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U.S. Sens. Mike Rounds (R-S.D.) and Angus King (I-Maine) have introduced a bill that "would allow meat and poultry products inspected by state Meat and Poultry Inspection (MPI) programs to be sold across state lines," according to a press release. The senators assert that although the inspection programs of 27 states meet or exceed federal inspection standards and the meat is processed through facilities approved by the Food Safety and Inspection Service, the products are not allowed to be sold across state lines. "Our bipartisan, commonsense bill will create new markets for producers and give consumers more choices at the grocery store, while continuing to maintain the high quality and safety standards necessary to keep consumers healthy," Rounds was quoted as saying.

The Good Food Institute (GFI), with a group of plant-based and “clean” meat companies, has sent a letter to the U.S. Department of Agriculture (USDA) responding to a petition filed by the U.S. Cattlemen’s Association requesting that the agency restrict the definitions of “beef” and “meat” to products derived from live animals. GFI argues that USDA cannot grant the petition because the agency lacks authority over plant-based products, which are governed by the U.S. Food and Drug Administration. USDA is “authorized only to regulate meat labels to protect the health and welfare of consumers, not to prop up an industry or favor one production method over another,” the group asserts. In addition, the group argues that plant-based or clean meat product labels that “clearly and accurately disclose the nature of the product” do not violate the labeling requirements of the Food, Drug and Cosmetic Act or the Federal Meat Inspection…

U.S. Rep. Rosa DeLauro (D-Conn.) has sent a letter asking the U.S. Government Accountability Office (GAO) to examine the regulatory framework for cell-cultured food products. According to the letter, such food products include lab-grown meat and “animal-free” milk that can be produced from fermented yeast and proteins in cow’s milk. DeLauro requested a “comprehensive review” of the unique challenges in safety oversight, the regulations and labeling requirements that may already exist, and a determination on whether federal agencies have begun preparing for the product’s commercialization. “While not yet commercially available, the potential introduction of this new type of product into the nation’s food supply and economy raises many important questions,” DeLauro said in the letter. “To date, it remains unclear exactly how cell-cultured food products should be regulated . . . More information is needed for Congress to address this emerging sector in the United States and to ensure it…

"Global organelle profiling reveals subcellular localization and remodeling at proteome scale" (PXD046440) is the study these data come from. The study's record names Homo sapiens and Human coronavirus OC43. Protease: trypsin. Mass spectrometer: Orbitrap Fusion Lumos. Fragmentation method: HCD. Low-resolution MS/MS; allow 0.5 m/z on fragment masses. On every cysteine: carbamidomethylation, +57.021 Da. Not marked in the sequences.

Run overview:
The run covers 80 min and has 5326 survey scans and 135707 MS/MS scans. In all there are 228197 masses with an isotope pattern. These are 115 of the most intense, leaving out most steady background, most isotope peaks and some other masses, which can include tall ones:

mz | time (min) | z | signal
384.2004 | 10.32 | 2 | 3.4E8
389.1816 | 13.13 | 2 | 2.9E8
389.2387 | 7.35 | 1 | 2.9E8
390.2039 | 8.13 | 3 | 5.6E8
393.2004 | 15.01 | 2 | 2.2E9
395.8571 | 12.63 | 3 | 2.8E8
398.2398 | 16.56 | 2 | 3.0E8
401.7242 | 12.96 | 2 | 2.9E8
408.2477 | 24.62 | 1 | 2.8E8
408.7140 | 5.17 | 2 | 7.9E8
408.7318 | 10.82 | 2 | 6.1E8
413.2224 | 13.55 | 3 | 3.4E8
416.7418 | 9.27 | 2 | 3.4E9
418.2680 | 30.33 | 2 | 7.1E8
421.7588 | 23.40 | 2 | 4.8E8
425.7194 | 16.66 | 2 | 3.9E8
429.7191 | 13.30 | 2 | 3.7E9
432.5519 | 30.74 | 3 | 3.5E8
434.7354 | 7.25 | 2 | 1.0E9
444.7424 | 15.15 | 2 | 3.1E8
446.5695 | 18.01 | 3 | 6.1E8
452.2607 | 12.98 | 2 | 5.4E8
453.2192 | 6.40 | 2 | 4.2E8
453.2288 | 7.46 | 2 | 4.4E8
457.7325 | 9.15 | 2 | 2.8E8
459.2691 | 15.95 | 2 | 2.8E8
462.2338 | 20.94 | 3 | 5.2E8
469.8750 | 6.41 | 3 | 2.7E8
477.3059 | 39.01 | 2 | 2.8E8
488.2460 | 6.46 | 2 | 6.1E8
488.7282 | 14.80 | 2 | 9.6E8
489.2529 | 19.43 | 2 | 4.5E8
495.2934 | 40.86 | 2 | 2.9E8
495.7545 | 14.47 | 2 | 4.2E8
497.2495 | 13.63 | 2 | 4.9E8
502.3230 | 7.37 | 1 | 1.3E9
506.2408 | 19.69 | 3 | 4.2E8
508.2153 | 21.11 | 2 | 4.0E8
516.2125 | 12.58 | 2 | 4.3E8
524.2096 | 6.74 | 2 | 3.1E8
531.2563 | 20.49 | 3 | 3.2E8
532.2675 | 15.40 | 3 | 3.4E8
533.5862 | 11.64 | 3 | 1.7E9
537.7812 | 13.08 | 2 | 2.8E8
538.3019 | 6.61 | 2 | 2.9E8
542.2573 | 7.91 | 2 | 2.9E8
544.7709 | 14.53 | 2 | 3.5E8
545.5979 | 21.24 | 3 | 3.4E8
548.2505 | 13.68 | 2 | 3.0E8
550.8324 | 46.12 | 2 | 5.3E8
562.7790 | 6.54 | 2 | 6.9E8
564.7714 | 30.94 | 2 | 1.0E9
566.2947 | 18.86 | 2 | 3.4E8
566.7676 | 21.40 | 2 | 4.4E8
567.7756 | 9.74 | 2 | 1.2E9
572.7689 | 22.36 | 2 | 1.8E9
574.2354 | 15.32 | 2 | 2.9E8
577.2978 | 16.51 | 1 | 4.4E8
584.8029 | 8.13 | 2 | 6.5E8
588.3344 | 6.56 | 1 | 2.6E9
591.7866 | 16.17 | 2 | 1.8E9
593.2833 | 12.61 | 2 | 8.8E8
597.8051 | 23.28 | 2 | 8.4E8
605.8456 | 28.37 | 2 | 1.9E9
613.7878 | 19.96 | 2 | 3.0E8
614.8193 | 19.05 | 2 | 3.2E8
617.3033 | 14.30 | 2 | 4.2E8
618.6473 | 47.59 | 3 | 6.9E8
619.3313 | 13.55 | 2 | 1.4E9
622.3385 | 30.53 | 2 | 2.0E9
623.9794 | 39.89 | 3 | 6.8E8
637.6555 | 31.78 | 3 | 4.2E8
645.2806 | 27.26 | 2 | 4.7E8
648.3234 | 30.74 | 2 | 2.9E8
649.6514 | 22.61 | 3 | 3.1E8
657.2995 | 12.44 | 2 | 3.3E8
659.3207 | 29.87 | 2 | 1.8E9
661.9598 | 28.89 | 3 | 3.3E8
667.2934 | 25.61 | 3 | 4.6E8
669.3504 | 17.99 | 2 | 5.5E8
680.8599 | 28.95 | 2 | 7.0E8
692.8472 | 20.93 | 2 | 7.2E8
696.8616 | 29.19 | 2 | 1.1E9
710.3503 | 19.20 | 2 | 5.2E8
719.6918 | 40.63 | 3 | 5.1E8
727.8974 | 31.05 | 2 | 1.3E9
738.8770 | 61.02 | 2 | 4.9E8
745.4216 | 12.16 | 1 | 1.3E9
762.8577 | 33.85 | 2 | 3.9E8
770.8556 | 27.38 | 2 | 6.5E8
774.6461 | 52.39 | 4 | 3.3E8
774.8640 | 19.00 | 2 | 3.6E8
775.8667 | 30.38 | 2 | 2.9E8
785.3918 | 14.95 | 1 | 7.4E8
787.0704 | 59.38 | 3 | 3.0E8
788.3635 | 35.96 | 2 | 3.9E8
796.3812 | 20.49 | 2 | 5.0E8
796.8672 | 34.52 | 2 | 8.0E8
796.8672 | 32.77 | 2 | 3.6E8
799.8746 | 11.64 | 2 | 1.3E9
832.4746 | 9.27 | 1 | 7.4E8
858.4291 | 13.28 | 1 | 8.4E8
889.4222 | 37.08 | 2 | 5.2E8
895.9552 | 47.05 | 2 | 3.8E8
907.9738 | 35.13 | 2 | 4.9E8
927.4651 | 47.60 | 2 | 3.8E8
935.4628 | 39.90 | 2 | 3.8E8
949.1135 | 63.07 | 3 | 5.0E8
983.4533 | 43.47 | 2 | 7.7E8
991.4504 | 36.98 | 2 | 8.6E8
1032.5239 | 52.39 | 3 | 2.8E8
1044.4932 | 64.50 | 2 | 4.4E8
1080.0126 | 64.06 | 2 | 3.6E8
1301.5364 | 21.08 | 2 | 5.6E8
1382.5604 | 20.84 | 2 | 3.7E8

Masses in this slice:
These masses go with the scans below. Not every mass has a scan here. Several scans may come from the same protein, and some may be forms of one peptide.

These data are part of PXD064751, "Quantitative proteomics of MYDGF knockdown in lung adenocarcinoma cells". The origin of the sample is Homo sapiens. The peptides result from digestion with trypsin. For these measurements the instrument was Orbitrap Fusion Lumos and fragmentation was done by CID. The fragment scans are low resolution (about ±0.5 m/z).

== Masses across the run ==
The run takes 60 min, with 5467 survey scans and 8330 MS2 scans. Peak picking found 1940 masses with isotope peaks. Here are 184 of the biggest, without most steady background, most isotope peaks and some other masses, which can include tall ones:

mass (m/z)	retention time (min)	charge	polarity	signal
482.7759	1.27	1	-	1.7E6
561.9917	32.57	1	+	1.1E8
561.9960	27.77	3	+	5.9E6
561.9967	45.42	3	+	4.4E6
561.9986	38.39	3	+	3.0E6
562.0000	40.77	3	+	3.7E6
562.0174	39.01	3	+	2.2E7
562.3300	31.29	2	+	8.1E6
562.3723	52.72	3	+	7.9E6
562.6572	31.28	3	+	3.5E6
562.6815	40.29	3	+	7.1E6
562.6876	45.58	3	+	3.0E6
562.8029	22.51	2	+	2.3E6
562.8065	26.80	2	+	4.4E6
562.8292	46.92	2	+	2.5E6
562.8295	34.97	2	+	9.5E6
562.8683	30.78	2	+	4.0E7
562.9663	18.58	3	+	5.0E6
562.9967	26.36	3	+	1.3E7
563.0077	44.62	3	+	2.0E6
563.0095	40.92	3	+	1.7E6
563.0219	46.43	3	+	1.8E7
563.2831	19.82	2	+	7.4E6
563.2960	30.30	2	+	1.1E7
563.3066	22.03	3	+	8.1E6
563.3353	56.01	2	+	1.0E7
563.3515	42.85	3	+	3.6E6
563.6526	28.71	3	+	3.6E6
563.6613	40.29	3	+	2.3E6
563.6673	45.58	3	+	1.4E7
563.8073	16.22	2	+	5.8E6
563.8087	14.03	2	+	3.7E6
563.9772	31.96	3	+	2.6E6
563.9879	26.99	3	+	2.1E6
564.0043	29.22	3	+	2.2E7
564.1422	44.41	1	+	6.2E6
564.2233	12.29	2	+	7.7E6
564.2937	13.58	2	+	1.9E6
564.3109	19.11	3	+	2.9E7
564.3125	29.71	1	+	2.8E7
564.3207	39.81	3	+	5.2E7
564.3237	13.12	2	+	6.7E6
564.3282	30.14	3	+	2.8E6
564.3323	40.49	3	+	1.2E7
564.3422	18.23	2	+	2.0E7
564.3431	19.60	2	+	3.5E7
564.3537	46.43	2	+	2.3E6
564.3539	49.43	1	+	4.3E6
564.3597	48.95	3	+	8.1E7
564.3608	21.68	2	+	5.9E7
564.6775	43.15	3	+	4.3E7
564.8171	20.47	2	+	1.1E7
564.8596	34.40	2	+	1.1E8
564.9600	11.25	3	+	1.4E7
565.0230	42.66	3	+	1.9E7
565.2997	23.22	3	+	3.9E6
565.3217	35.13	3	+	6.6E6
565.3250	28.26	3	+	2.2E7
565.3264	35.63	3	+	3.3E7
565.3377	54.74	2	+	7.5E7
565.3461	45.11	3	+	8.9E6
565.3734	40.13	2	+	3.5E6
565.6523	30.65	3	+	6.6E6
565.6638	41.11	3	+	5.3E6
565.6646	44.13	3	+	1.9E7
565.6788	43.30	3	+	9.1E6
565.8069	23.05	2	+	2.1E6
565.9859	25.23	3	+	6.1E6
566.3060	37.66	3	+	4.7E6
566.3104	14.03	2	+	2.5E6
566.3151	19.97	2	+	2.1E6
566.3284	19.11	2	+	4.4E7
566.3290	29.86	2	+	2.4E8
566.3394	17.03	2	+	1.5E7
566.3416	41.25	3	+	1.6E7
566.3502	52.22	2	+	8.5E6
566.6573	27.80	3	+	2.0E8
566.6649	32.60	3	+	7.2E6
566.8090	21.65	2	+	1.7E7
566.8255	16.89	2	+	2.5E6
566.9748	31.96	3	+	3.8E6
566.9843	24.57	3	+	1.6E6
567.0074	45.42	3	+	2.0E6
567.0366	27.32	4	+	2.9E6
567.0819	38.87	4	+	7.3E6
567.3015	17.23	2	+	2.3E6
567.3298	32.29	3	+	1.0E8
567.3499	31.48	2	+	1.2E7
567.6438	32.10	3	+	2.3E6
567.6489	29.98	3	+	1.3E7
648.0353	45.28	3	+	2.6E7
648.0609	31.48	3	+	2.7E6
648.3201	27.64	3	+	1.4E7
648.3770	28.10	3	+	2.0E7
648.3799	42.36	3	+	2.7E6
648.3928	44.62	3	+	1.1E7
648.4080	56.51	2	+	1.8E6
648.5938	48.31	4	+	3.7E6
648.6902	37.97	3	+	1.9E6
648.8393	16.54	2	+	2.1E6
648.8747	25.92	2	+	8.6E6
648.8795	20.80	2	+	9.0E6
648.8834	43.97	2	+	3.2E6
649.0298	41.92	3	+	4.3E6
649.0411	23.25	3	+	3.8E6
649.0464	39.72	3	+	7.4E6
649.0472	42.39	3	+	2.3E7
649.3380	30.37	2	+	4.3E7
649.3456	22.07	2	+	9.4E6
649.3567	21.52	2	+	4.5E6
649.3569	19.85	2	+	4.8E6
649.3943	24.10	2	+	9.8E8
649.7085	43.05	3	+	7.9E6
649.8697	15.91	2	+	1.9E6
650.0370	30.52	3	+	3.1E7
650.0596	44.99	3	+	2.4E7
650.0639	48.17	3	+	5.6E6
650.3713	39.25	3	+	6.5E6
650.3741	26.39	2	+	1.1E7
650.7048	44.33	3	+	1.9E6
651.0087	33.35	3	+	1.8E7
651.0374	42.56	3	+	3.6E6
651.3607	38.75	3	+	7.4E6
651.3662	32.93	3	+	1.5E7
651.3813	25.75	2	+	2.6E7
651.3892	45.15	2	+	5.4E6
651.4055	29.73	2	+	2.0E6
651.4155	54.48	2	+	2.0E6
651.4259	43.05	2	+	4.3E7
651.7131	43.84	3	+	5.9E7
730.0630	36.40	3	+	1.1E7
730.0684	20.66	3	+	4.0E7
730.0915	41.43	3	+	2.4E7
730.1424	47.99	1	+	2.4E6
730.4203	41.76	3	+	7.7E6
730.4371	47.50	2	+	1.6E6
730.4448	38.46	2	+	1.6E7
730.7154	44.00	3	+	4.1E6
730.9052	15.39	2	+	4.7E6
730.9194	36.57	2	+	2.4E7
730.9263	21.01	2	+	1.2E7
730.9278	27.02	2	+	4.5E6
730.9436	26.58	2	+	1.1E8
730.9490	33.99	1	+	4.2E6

With companies creating plant-based foods that look and taste like real meat—and even getting product placement in grocery meat cases—USA Today reports that U.S. cattle ranchers are disputing the categories of the products developed and sold by these companies, including Impossible Foods and Beyond Meat. The United States Cattlemen’s Association has filed a petition with the U.S. Department of Agriculture (USDA) calling for the agency to establish beef labeling that would limit the use of the terms “beef” and “meat” to products derived from animal sources and inform consumers about the difference between such products and “alternative protein sources.” The petition is reportedly aimed not only at “plant-based meat” substitutes such as tofu but also at “clean meat” grown in a lab from animal stem cells. The firm Allied Market Research reportedly predicts that plant-based meat businesses could sell $5.2 billion worth of products by 2020. About 60 percent of…

President Donald Trump has commuted the 27-year sentence of Sholom Rubashkin, a former kosher meatpacking plant executive convicted of 86 counts of federal bank fraud and money laundering. After Rubashkin was sentenced in 2009, politicians, law enforcement officials and legal experts argued that his case was tainted by prosecutorial misconduct, but the Eighth Circuit Court of Appeals upheld his conviction and sentencing in 2011. Rubashkin and his family members were initially accused of a range of charges, including conspiracy to harbor undocumented immigrants for profit and child labor law violations.